Prince Andrew, Duke of York, recently visited Kohima War Cemetery to pay homage to hundreds of soldiers who lost their lives fighting for the Allied Forces in the Battle of Kohima in 1944 during World War II. Prince Andrew is the first member of the British Royal Family to have visited the Cemetery maintained by the Commonwealth War Graves Commission of which India is one of the seven members.
Many perhaps do not know the importance of that distant town, Kohima, nestling in the misty hills of Nagaland in the North East. The Battle of Kohima was fought for around three months by the Allied Forces who defended India against a determined Japanese offensive. It was a turning point in the War. Aiming at the railhead at Dimapur the Japanese made a resolute attempt to break through the defences into the Brahmaputra Valley and then into India, only to be resisted with strength and pushed back by the Allied forces. The decisive Battle was fought mostly around the Kohima collector’s bungalow and his tennis court. Towards the end of the battle the two enemies happened to face each other from across the two side-lines of the court, eventually ending up fighting hand-to-hand with huge number of casualties on both sides. Once Kohima was secured, the Japanese were pushed back down the Kohima-Imphal Road into Burma, and later from the entire South East Asia.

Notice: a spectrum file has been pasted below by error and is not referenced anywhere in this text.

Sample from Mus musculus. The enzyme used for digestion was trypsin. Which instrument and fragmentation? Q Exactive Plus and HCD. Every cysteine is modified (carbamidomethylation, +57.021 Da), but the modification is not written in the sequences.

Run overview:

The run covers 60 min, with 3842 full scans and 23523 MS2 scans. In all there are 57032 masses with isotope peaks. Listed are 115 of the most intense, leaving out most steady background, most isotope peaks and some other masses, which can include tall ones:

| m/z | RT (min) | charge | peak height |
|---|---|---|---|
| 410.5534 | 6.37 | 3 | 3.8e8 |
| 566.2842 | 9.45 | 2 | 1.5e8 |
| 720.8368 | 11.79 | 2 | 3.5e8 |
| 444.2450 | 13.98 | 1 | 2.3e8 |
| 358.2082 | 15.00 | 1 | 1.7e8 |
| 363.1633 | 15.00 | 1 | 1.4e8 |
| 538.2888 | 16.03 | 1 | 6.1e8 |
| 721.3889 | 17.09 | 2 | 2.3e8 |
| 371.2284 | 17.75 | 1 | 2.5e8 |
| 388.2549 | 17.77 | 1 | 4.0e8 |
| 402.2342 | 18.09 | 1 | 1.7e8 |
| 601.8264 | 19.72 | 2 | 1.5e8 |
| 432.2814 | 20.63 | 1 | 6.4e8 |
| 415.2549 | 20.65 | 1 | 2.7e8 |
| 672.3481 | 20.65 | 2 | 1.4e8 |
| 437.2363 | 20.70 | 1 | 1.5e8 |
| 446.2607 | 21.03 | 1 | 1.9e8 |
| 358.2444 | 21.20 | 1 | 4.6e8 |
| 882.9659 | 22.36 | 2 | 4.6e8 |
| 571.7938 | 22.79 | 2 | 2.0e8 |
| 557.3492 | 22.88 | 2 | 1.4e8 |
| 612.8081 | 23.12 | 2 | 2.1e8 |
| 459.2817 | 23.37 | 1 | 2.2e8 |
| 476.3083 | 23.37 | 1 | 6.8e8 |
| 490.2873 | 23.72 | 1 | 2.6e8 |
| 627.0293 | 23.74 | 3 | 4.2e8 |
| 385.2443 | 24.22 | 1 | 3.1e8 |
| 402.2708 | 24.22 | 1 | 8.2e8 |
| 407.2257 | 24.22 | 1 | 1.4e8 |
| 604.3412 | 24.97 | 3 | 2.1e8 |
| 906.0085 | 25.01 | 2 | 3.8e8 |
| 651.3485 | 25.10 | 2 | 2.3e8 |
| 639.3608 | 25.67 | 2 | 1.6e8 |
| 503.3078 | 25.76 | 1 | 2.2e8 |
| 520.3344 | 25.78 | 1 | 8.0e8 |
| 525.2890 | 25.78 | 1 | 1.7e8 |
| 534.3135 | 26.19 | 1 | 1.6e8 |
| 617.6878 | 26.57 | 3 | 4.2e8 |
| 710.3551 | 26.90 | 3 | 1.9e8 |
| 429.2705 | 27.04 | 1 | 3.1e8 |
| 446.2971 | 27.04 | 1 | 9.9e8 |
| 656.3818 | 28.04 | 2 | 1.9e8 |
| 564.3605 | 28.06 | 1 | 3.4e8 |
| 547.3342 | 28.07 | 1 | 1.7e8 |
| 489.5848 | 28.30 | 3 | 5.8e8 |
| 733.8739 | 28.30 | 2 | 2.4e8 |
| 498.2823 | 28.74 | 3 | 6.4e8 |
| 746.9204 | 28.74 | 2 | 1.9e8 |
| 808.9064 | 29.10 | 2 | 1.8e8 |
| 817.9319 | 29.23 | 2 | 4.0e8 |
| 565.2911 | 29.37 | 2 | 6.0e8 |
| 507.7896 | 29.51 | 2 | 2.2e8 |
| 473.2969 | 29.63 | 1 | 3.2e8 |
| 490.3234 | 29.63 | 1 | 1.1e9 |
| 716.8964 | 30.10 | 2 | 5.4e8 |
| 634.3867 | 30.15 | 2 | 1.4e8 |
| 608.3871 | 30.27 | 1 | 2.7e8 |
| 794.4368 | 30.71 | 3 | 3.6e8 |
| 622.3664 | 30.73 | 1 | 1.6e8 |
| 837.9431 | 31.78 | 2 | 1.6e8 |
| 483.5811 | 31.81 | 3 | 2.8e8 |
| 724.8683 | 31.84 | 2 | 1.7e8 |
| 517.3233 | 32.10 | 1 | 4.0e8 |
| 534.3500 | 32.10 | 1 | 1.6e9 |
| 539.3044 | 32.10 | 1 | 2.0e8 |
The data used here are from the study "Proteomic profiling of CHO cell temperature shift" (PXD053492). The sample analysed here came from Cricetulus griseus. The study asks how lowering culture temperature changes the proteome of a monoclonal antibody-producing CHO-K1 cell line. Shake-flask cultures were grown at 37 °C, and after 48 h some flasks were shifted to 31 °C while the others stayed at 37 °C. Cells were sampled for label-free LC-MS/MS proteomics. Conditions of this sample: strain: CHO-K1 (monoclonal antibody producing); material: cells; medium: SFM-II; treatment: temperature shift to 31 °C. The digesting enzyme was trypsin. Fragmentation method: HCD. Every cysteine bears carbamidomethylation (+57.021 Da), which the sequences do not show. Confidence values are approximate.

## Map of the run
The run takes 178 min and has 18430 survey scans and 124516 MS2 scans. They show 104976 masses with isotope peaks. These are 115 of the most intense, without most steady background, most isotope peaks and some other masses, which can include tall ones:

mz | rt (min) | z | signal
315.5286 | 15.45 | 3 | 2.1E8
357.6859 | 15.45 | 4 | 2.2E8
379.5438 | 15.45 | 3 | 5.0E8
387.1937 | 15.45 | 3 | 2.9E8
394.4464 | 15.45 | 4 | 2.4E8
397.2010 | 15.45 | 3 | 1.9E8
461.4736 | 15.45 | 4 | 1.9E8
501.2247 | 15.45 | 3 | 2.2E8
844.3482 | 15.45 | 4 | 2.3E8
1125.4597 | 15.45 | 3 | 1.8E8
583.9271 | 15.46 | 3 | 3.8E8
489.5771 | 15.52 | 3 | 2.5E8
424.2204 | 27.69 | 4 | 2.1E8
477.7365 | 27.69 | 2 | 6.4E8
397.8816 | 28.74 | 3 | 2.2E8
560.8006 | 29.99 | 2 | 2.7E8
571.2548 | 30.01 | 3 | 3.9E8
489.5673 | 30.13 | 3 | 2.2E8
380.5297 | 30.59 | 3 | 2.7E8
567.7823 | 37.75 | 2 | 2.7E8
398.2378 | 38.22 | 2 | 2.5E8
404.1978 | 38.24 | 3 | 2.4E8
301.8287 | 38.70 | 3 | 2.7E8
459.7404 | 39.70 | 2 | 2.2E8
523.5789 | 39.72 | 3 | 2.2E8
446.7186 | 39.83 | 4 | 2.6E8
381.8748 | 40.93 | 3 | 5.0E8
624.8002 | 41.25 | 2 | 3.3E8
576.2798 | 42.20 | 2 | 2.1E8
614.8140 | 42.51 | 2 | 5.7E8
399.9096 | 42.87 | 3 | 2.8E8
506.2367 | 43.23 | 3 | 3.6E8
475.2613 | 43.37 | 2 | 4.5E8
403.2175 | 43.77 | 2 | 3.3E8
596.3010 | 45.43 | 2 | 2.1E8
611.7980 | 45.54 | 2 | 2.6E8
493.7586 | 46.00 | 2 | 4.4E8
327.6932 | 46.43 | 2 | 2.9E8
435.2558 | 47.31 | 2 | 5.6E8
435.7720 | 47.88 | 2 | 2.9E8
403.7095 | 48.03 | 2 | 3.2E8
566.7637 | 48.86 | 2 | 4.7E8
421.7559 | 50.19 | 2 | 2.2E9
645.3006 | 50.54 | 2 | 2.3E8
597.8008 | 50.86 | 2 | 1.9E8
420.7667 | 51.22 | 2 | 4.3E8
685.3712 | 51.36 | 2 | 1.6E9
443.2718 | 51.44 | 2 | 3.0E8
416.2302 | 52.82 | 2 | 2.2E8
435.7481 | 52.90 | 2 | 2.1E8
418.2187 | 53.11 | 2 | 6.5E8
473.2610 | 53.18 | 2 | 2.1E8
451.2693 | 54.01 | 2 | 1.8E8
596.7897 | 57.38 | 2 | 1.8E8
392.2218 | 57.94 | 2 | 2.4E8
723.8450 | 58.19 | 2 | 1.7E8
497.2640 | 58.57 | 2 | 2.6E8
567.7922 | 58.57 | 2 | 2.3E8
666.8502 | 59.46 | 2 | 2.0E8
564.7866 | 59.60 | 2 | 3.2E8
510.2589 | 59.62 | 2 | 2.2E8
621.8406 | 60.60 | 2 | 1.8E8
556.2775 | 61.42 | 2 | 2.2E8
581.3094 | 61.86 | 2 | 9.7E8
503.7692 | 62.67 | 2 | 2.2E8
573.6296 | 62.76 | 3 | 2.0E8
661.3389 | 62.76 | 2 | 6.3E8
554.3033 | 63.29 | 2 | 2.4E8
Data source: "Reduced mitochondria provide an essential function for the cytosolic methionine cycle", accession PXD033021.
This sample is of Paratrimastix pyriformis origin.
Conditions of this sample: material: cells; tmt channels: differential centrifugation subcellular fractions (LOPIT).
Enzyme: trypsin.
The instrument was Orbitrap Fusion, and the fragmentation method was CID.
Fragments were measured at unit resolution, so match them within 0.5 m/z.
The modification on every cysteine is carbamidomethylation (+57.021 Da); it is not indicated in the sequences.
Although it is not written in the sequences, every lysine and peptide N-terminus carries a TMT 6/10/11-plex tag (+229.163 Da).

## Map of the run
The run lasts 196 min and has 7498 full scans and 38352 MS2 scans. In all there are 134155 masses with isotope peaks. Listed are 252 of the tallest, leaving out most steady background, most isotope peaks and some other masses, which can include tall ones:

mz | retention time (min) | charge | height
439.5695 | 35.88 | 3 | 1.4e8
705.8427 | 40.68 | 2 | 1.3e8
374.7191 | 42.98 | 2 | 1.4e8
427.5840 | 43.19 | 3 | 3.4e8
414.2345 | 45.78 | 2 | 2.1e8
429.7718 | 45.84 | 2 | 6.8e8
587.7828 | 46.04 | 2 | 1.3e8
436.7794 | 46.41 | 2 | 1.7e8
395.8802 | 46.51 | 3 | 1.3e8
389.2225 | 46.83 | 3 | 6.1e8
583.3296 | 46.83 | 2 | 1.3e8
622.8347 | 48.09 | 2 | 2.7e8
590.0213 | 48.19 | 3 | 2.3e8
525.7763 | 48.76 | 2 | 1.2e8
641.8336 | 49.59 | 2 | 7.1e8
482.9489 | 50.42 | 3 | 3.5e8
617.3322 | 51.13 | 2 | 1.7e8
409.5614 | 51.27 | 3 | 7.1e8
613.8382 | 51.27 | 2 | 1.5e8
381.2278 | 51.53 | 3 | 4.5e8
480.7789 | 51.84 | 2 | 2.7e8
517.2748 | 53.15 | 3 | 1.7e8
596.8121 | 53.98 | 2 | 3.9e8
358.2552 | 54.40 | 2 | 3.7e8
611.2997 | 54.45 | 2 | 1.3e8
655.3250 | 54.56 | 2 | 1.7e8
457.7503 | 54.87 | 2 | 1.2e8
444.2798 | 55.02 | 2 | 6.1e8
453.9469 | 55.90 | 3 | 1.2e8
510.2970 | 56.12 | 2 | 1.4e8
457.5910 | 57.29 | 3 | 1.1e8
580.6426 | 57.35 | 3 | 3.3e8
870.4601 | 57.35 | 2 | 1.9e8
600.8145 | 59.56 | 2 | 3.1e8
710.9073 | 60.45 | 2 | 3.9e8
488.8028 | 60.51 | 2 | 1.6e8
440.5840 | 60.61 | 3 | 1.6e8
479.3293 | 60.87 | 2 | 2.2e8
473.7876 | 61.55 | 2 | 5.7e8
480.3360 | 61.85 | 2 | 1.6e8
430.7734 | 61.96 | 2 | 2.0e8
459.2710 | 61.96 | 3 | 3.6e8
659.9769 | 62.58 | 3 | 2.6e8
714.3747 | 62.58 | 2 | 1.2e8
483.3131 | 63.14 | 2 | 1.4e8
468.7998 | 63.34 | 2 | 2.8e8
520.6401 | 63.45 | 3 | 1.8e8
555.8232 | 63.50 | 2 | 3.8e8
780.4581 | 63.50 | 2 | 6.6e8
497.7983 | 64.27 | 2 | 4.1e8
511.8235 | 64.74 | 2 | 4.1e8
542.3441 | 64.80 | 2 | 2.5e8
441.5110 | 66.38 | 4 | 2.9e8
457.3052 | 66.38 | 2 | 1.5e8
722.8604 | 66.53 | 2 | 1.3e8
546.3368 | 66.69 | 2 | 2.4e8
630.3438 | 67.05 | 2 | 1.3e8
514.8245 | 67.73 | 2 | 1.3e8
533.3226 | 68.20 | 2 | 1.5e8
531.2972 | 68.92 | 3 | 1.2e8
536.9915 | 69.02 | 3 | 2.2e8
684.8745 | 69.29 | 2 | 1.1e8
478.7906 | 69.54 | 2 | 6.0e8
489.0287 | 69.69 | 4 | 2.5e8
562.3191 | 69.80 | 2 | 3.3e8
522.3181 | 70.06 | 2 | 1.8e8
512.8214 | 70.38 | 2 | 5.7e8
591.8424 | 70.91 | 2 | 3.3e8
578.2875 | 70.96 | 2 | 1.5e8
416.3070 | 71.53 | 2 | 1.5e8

The Kohima War Cemetery is beautifully maintained by the Commonwealth War Graves Commission. The Cemetery has a lovely garden that overlooks Kohima. The structure, design, horticulture, etc. are all on the basis of the standards prescribed by the Commission. At Kohima the Stone of Remembrance, a feature of all War Graves taken care of by the Commission, has an evocative epitaph which says,
“When you go home tell them of us and say
That for their tomorrow we gave our today”.
During my tenure in the North East in 1988-1990 I had the good fortune of visiting Kohima on a few occasions and visit the War Cemetery. A photograph (now faded) taken then is being uploaded. I also happened to travel down the historic Kohima-Imphal Road on which several tough battles were fought to dislodge the Japanese. The highways authorities, showing an unusual sense of history, have put up signage ndicating sites of various significant battles, for example, “the Battle of Zakhama”.